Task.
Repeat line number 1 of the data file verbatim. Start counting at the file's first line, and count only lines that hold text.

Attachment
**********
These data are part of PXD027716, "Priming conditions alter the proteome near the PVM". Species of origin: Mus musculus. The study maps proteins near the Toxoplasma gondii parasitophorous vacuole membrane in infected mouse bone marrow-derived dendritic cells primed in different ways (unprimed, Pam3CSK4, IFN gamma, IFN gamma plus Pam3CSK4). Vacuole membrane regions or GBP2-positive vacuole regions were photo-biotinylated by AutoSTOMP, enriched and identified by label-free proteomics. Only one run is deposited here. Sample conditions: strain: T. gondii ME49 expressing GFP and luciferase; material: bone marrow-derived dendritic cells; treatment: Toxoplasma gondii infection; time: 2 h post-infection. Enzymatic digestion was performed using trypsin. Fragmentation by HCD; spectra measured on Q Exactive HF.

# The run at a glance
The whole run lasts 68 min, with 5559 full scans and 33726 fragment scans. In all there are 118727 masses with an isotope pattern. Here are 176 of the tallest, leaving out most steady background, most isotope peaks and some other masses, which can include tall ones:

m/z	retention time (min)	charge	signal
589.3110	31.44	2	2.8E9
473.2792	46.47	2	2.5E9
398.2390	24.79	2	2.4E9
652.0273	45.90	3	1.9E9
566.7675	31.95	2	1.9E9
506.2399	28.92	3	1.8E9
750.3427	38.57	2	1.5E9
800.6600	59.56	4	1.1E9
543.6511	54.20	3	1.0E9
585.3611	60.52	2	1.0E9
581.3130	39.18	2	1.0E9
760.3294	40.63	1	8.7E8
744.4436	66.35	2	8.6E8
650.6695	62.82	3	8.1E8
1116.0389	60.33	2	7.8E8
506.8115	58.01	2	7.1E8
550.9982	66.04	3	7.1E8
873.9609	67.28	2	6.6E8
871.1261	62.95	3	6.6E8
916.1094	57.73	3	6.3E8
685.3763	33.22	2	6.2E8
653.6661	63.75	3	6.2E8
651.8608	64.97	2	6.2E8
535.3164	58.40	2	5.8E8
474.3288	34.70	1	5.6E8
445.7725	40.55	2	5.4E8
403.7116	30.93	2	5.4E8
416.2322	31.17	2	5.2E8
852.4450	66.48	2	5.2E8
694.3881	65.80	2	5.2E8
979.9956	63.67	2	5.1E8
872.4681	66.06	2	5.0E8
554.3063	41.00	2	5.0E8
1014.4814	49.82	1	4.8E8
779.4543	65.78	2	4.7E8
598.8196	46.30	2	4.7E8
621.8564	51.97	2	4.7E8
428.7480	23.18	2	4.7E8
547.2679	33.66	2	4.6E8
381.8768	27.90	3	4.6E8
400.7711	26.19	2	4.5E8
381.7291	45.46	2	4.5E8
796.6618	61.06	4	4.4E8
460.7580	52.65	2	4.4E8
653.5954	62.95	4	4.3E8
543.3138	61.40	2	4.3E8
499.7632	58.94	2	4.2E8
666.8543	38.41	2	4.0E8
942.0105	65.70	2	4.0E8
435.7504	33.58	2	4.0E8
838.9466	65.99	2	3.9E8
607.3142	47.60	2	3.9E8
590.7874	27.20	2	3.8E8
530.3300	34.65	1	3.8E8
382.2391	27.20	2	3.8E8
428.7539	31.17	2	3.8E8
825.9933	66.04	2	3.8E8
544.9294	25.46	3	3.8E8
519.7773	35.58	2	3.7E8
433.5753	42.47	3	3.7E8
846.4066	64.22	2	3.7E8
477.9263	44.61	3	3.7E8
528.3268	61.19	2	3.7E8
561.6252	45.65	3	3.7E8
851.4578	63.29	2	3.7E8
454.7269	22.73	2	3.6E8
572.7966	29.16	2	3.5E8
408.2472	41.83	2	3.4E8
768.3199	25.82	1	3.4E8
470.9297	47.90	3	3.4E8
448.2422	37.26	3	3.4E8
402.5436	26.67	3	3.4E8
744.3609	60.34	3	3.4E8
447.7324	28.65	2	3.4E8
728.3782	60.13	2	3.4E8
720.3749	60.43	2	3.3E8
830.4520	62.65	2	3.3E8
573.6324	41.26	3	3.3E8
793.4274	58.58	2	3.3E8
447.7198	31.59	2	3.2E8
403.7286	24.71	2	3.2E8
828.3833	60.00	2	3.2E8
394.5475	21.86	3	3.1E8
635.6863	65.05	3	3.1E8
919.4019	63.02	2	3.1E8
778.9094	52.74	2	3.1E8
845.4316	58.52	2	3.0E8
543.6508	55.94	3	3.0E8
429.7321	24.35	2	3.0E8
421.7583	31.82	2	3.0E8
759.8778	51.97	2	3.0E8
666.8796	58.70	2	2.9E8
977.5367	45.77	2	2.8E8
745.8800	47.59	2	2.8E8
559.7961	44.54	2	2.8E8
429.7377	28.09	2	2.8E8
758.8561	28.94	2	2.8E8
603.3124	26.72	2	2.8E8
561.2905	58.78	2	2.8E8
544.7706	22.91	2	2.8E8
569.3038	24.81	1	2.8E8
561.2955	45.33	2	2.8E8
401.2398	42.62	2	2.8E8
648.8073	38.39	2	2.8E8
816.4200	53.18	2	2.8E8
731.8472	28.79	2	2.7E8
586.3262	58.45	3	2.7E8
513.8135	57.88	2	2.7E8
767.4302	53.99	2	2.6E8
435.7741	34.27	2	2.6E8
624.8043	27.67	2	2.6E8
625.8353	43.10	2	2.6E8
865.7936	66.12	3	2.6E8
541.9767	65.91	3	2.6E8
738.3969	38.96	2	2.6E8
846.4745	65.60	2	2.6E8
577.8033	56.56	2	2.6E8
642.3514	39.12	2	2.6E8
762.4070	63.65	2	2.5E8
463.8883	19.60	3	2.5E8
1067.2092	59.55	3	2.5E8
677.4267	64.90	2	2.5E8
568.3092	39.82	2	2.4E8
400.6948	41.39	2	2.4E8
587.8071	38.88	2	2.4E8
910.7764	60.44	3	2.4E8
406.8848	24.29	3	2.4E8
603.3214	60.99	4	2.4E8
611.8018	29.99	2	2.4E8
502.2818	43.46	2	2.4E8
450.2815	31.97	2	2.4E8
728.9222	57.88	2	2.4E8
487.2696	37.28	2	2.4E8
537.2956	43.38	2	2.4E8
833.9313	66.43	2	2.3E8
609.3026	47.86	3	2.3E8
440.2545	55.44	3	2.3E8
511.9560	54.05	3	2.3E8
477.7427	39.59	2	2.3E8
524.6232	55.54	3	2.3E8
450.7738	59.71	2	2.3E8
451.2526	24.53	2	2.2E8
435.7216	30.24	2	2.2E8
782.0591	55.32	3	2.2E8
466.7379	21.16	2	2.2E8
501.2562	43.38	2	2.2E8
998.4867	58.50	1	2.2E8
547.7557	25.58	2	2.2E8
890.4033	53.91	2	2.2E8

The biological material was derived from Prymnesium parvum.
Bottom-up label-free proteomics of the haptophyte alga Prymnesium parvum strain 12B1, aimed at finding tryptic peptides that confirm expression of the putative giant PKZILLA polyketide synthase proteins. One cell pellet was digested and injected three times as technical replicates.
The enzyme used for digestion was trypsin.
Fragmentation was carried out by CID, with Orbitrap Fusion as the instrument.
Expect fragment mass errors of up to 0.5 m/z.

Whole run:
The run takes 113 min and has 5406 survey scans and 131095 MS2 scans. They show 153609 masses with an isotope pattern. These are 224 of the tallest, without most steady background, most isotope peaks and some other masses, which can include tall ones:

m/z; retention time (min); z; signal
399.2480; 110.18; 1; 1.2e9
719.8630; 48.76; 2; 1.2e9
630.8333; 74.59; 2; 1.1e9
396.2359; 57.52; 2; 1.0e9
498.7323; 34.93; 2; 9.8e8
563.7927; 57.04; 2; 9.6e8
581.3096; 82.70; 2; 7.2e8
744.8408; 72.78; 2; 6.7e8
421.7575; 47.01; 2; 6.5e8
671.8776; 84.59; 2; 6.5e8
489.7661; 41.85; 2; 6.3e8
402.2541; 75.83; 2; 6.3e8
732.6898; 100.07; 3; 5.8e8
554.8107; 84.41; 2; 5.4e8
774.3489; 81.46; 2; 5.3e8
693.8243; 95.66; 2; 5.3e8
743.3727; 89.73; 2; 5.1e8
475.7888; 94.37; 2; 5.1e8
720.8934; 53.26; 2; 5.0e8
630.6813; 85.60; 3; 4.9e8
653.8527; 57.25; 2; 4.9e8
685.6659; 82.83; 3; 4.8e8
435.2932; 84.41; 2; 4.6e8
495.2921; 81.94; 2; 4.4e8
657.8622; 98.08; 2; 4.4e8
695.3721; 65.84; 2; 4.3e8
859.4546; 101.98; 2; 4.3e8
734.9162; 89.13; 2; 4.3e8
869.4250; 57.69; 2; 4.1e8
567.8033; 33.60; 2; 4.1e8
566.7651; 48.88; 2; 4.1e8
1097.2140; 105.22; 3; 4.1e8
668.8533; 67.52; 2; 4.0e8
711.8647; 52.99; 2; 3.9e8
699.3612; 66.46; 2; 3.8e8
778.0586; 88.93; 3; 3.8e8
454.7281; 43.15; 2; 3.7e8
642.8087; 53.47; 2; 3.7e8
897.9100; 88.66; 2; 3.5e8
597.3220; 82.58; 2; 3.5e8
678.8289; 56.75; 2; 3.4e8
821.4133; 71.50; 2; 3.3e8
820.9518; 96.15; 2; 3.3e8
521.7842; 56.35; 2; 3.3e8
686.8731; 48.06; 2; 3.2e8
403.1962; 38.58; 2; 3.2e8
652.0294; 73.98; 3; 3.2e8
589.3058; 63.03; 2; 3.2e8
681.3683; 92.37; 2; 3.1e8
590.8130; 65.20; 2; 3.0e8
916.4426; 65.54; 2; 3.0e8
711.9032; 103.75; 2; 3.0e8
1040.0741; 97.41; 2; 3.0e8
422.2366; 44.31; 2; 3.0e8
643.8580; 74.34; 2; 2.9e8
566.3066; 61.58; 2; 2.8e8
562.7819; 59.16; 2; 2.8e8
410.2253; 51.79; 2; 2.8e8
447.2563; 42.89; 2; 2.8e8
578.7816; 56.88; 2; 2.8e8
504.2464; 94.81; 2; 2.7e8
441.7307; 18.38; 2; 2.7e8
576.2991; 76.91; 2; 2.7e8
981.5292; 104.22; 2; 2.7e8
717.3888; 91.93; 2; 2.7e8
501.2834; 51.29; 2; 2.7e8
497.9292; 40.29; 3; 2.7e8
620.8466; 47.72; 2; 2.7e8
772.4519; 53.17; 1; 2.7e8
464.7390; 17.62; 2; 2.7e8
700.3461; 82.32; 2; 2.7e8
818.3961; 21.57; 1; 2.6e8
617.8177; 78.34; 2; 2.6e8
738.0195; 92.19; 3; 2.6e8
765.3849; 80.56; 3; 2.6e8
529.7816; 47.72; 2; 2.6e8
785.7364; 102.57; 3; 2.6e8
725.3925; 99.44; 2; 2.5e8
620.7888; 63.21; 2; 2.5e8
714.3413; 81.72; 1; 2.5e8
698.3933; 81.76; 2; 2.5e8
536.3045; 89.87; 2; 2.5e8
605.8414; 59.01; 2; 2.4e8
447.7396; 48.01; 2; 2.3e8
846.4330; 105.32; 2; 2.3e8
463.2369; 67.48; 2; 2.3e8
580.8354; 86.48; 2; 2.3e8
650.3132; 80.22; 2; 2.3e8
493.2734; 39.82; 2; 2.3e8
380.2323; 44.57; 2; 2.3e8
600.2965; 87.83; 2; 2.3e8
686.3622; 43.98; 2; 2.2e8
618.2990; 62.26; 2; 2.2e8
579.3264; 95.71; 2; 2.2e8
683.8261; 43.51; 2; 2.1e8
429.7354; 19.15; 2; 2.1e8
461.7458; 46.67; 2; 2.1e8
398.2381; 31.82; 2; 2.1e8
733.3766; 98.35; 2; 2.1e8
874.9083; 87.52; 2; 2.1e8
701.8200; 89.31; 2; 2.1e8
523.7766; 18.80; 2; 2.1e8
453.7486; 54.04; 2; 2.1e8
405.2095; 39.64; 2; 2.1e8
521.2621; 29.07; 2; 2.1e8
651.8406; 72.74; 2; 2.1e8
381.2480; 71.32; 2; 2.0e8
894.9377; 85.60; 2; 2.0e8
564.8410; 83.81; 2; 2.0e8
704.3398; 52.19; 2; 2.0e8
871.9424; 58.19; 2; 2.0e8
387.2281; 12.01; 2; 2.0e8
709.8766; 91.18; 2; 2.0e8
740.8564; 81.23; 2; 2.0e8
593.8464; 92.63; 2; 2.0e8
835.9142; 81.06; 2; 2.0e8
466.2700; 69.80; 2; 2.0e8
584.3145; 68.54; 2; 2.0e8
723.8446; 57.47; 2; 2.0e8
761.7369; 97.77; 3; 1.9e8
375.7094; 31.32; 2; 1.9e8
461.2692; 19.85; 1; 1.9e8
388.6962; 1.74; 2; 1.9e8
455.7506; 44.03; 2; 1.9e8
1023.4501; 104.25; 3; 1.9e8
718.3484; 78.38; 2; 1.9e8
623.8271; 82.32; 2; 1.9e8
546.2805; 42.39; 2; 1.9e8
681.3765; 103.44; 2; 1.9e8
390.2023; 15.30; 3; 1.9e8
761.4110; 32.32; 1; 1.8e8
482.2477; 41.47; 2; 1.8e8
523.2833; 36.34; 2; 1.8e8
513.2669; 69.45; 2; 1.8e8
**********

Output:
These data are part of PXD027716, "Priming conditions alter the proteome near the PVM". Species of origin: Mus musculus. The study maps proteins near the Toxoplasma gondii parasitophorous vacuole membrane in infected mouse bone marrow-derived dendritic cells primed in different ways (unprimed, Pam3CSK4, IFN gamma, IFN gamma plus Pam3CSK4). Vacuole membrane regions or GBP2-positive vacuole regions were photo-biotinylated by AutoSTOMP, enriched and identified by label-free proteomics. Only one run is deposited here. Sample conditions: strain: T. gondii ME49 expressing GFP and luciferase; material: bone marrow-derived dendritic cells; treatment: Toxoplasma gondii infection; time: 2 h post-infection. Enzymatic digestion was performed using trypsin. Fragmentation by HCD; spectra measured on Q Exactive HF.